Buying property: There are 4 ways
There are four main ways that you can buy and own property in South Africa, and the decision on the appropriate entity for the acquisition of immovable property is not a decision to be taken lightly.
So says Peter Gilmour, chairman of RE/MAX of Southern Africa, who adds that South African law recognises two different types of "persons" - natural persons and juristic persons. "Natural persons are people who act and conduct business in their own name. Juristic persons are legal entities, such as close corporations (CCs), companies and trusts."
Andrew Heiberg, a director and joint regional head of the real estate practice at the law firm, DLA Cliffe Dekker Hofmeyr in Cape Town, says there are different tax and legal implications that apply, depending on the investment structure that you use when buying property, and as such, it is highly advisable to consult with an attorney to find out which option is best for your particular needs.
Mixed fortunes for commercial property
Although commercial property have weathered the recessionary storm quite well, it has had mixed fortunes over the last year.
The South African Property Owners Association's (SAPOA) South African Property Market Trends Report 2010 showed South African commercial property returns have declined for the second consecutive year, but that it produced a marginally positive capital growth in a market with weakened fundamentals.
But compared to other markets, SA may emerge from the global downturn slightly battered but fairly unscathed due to a nascent turnaround in economic conditions and business confidence.
Fixing rate can't 'beat the market'
Fixed rates on home loans should not be seen as a way to "beat the market".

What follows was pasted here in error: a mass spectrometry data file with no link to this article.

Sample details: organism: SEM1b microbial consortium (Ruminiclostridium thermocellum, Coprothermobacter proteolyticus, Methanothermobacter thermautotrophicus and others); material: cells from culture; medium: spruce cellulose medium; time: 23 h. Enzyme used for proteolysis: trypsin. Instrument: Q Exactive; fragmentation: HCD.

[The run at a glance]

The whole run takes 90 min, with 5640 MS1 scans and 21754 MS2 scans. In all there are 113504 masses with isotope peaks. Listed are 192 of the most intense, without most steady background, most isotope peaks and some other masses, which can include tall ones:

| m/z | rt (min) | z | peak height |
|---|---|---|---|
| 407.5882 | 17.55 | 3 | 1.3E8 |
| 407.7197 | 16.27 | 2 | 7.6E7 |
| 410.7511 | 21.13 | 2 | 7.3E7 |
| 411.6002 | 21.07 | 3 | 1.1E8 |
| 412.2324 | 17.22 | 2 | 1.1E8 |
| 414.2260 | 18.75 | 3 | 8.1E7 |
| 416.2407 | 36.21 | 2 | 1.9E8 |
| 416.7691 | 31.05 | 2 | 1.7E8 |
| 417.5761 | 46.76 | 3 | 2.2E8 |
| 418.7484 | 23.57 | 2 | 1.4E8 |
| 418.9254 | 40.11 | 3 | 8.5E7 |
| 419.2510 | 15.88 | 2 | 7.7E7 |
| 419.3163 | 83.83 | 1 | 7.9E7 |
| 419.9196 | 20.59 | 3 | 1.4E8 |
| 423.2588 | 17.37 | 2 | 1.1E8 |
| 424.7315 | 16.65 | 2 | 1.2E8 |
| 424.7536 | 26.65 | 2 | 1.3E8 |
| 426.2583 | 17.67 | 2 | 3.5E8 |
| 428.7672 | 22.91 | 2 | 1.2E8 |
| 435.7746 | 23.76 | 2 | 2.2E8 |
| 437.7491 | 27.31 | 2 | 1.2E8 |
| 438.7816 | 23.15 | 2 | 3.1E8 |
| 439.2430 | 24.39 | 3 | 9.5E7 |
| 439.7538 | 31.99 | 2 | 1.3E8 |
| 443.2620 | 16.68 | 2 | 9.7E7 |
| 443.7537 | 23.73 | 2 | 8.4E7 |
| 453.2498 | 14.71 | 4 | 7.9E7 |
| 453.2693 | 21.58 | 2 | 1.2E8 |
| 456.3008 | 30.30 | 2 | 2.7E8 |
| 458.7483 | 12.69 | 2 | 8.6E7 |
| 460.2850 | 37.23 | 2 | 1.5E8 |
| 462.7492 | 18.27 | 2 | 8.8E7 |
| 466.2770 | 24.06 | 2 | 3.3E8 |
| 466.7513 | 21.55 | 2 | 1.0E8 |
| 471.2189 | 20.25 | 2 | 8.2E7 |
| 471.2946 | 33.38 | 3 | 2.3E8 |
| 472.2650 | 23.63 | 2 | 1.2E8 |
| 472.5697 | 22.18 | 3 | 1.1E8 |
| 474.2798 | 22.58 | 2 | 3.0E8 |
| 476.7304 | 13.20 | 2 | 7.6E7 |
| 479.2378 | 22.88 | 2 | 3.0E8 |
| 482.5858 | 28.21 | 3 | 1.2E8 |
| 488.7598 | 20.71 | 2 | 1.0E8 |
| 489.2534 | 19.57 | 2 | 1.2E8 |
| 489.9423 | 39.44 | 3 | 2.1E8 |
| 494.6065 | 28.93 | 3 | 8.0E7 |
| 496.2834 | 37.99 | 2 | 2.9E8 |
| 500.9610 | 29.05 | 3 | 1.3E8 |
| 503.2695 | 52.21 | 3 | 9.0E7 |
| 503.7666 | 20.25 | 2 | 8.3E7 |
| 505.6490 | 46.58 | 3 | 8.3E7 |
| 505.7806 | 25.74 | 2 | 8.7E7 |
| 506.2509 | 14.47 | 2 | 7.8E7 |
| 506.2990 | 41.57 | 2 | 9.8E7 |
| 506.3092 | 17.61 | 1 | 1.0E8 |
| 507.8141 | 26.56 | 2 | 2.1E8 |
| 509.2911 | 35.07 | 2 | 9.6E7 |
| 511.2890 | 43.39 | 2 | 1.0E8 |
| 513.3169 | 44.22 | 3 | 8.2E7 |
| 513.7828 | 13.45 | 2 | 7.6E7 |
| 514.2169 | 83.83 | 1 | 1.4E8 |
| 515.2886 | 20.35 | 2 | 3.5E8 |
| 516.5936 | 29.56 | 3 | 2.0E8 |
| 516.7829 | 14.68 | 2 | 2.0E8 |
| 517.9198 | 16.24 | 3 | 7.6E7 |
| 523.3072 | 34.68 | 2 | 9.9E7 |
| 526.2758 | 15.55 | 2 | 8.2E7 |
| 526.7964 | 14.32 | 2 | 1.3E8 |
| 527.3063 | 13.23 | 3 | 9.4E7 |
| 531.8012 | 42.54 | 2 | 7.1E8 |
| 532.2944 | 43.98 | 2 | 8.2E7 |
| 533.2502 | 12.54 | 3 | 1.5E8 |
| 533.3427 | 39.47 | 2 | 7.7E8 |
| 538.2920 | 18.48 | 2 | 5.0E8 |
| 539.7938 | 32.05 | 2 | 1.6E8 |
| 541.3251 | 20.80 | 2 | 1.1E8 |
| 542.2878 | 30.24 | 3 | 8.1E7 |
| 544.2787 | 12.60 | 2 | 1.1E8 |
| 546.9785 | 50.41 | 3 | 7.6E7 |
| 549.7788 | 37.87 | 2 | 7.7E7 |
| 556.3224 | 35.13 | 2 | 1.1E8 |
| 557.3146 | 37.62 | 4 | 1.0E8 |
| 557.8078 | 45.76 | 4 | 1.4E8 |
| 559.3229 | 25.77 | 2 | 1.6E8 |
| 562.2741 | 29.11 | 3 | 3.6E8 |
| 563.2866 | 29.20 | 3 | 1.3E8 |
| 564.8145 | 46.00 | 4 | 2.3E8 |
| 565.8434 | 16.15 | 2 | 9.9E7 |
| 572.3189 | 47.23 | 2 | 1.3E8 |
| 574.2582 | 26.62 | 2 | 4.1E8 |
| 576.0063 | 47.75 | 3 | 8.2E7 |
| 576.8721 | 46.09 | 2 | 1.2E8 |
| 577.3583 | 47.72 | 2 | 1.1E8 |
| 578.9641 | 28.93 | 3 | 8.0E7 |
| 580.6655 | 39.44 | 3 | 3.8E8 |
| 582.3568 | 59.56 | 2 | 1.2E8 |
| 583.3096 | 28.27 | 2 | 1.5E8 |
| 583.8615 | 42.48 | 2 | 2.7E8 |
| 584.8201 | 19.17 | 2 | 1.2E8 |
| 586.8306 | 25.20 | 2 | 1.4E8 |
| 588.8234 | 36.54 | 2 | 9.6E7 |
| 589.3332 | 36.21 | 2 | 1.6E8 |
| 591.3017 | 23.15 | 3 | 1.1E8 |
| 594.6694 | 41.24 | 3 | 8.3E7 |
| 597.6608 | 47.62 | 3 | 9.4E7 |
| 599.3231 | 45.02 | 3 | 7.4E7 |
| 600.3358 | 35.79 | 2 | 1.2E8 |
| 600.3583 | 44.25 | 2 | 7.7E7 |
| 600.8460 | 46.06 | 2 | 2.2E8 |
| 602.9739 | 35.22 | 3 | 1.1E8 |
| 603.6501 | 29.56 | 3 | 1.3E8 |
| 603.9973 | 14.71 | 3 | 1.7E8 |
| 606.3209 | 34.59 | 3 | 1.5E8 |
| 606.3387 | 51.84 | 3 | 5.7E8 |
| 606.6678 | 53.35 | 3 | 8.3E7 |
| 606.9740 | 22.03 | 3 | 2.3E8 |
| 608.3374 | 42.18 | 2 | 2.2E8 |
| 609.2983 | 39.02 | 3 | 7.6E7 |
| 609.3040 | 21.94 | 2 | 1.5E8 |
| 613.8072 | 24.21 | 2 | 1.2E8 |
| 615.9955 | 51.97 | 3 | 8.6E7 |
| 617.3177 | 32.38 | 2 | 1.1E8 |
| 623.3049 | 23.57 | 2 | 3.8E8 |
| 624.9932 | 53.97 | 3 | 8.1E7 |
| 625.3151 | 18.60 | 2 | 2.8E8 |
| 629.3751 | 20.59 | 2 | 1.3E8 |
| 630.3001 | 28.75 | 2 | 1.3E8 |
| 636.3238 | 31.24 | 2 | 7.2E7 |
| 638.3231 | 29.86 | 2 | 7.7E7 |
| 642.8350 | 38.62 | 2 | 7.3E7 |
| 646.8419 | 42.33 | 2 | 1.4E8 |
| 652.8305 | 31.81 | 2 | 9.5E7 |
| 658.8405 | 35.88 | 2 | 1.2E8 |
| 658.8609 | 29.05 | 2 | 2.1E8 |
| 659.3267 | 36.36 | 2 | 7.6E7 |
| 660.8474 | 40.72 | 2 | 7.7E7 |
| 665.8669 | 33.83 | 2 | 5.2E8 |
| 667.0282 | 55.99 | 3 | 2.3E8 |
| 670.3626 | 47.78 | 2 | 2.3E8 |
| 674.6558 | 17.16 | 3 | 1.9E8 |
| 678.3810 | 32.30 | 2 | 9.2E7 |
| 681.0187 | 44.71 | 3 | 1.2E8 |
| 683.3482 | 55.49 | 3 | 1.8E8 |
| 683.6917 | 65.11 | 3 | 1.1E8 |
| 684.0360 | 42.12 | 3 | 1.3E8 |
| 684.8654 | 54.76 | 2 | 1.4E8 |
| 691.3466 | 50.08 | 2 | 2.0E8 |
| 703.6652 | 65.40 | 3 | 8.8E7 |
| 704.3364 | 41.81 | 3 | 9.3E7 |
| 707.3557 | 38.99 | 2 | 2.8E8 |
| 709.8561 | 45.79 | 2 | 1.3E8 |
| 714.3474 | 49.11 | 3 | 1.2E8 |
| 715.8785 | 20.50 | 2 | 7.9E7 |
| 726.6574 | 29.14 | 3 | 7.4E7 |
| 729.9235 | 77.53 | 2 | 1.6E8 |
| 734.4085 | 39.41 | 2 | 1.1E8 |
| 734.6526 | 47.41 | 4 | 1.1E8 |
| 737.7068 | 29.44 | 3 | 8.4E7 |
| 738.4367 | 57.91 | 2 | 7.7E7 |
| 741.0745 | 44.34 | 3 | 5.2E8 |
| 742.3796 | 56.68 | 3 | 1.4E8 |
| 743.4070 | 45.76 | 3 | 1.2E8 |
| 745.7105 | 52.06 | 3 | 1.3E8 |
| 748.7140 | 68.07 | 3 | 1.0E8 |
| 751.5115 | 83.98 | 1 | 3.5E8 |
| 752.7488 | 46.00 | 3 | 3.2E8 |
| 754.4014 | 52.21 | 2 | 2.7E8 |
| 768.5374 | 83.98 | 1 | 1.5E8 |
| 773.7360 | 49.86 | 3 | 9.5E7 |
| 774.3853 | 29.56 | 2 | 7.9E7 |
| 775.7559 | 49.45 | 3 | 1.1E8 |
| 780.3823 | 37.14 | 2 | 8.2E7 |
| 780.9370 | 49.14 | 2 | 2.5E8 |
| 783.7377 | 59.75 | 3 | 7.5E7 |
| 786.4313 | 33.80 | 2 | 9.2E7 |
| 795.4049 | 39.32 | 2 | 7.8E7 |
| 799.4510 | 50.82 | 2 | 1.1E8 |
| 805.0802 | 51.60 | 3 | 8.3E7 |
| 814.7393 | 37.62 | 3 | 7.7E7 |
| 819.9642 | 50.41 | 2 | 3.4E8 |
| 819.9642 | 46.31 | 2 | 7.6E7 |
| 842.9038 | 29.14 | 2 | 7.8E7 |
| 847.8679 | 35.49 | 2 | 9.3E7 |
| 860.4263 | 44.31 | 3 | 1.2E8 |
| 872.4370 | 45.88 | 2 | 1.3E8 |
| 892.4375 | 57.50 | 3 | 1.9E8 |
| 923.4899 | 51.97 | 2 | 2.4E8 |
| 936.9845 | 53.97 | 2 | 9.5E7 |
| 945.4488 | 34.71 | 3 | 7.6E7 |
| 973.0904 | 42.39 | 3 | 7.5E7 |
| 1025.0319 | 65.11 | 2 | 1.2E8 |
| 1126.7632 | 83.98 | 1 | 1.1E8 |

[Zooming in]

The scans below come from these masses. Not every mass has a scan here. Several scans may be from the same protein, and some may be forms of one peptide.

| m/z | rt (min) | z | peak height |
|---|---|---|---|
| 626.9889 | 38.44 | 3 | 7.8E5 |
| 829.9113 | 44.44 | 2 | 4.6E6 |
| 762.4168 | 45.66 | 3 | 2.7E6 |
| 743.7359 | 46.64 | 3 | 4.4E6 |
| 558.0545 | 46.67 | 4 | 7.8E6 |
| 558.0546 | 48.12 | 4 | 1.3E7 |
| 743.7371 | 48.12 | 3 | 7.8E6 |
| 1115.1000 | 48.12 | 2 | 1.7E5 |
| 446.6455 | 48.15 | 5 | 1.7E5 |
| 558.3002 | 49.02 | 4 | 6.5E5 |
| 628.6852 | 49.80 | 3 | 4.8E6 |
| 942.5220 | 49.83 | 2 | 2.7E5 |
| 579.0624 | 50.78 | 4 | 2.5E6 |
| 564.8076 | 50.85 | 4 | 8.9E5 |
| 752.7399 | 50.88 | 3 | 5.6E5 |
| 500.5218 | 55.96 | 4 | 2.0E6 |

So says John Loos, property economist at FNB, who sheds further light on the fixing debate. He says they should be seen as a service provided by banks which enables the client to, for a certain period, shift the cash-flow risk involved with fluctuating rates onto the bank.
"The bank assumes and manages the interest rate risk, and the client obtains certainty over interest rate payment cash flows. In return for this benefit, the customer can expect to pay some price. Should average floating rates over the period in question never rise to the level of the fixed interest rate for the period, then the client may have been better off leaving his/her interest rate to float. This is with hindsight of course, and ignoring the fact that uncertainty can cause stress.
"Conversely, if the SARB shocks us with sharp interest rate hiking, and the average floating rate over the period is significantly higher than the average fixed rate, then the client will thank his lucky stars should he have fixed his interest rate at the beginning of the period.
WC building industry changing
The demographics of the Western Cape building industry are shifting with the definite growth of an emerging sector.
Not only is the industry growing its number of smaller traders, but the building industry is also seeing a significant growth in the previously disadvantage areas, in particular the predominantly "black" zones.
The Bargaining Council for the Building Industry (BIBC) has released figures showing that new registrations within the Black and PDI areas is up to over 32% of overall registrations within the industry. "2009 showed the biggest percentage of new black employers registration ever at over 32%, a significant jump compared to just 13% in 2006," says Henry Strydom, secretary for Building Industry Bargaining Council (Cape of Good Hope).
Buyers often mum on affordability
With buyers rarely keen to disclose their financial positions, one of the biggest challenges for agents in property deals is to probe exactly how much a prospective buyer can afford to buy for.
"It can take years of experience to learn to recognise the three types of buyers - those who may go higher than their declared upper limit, those who will have to go lower and, of course, those who have made up their minds to spend a certain amount and no more - despite the fact that they can afford to," said Anton du Plessis, CEO of Vineyard Estates.
One of the golden rules in these matters, he said, is not to ask the buyer what he can afford when he is within earshot of other people: for example, at a show house.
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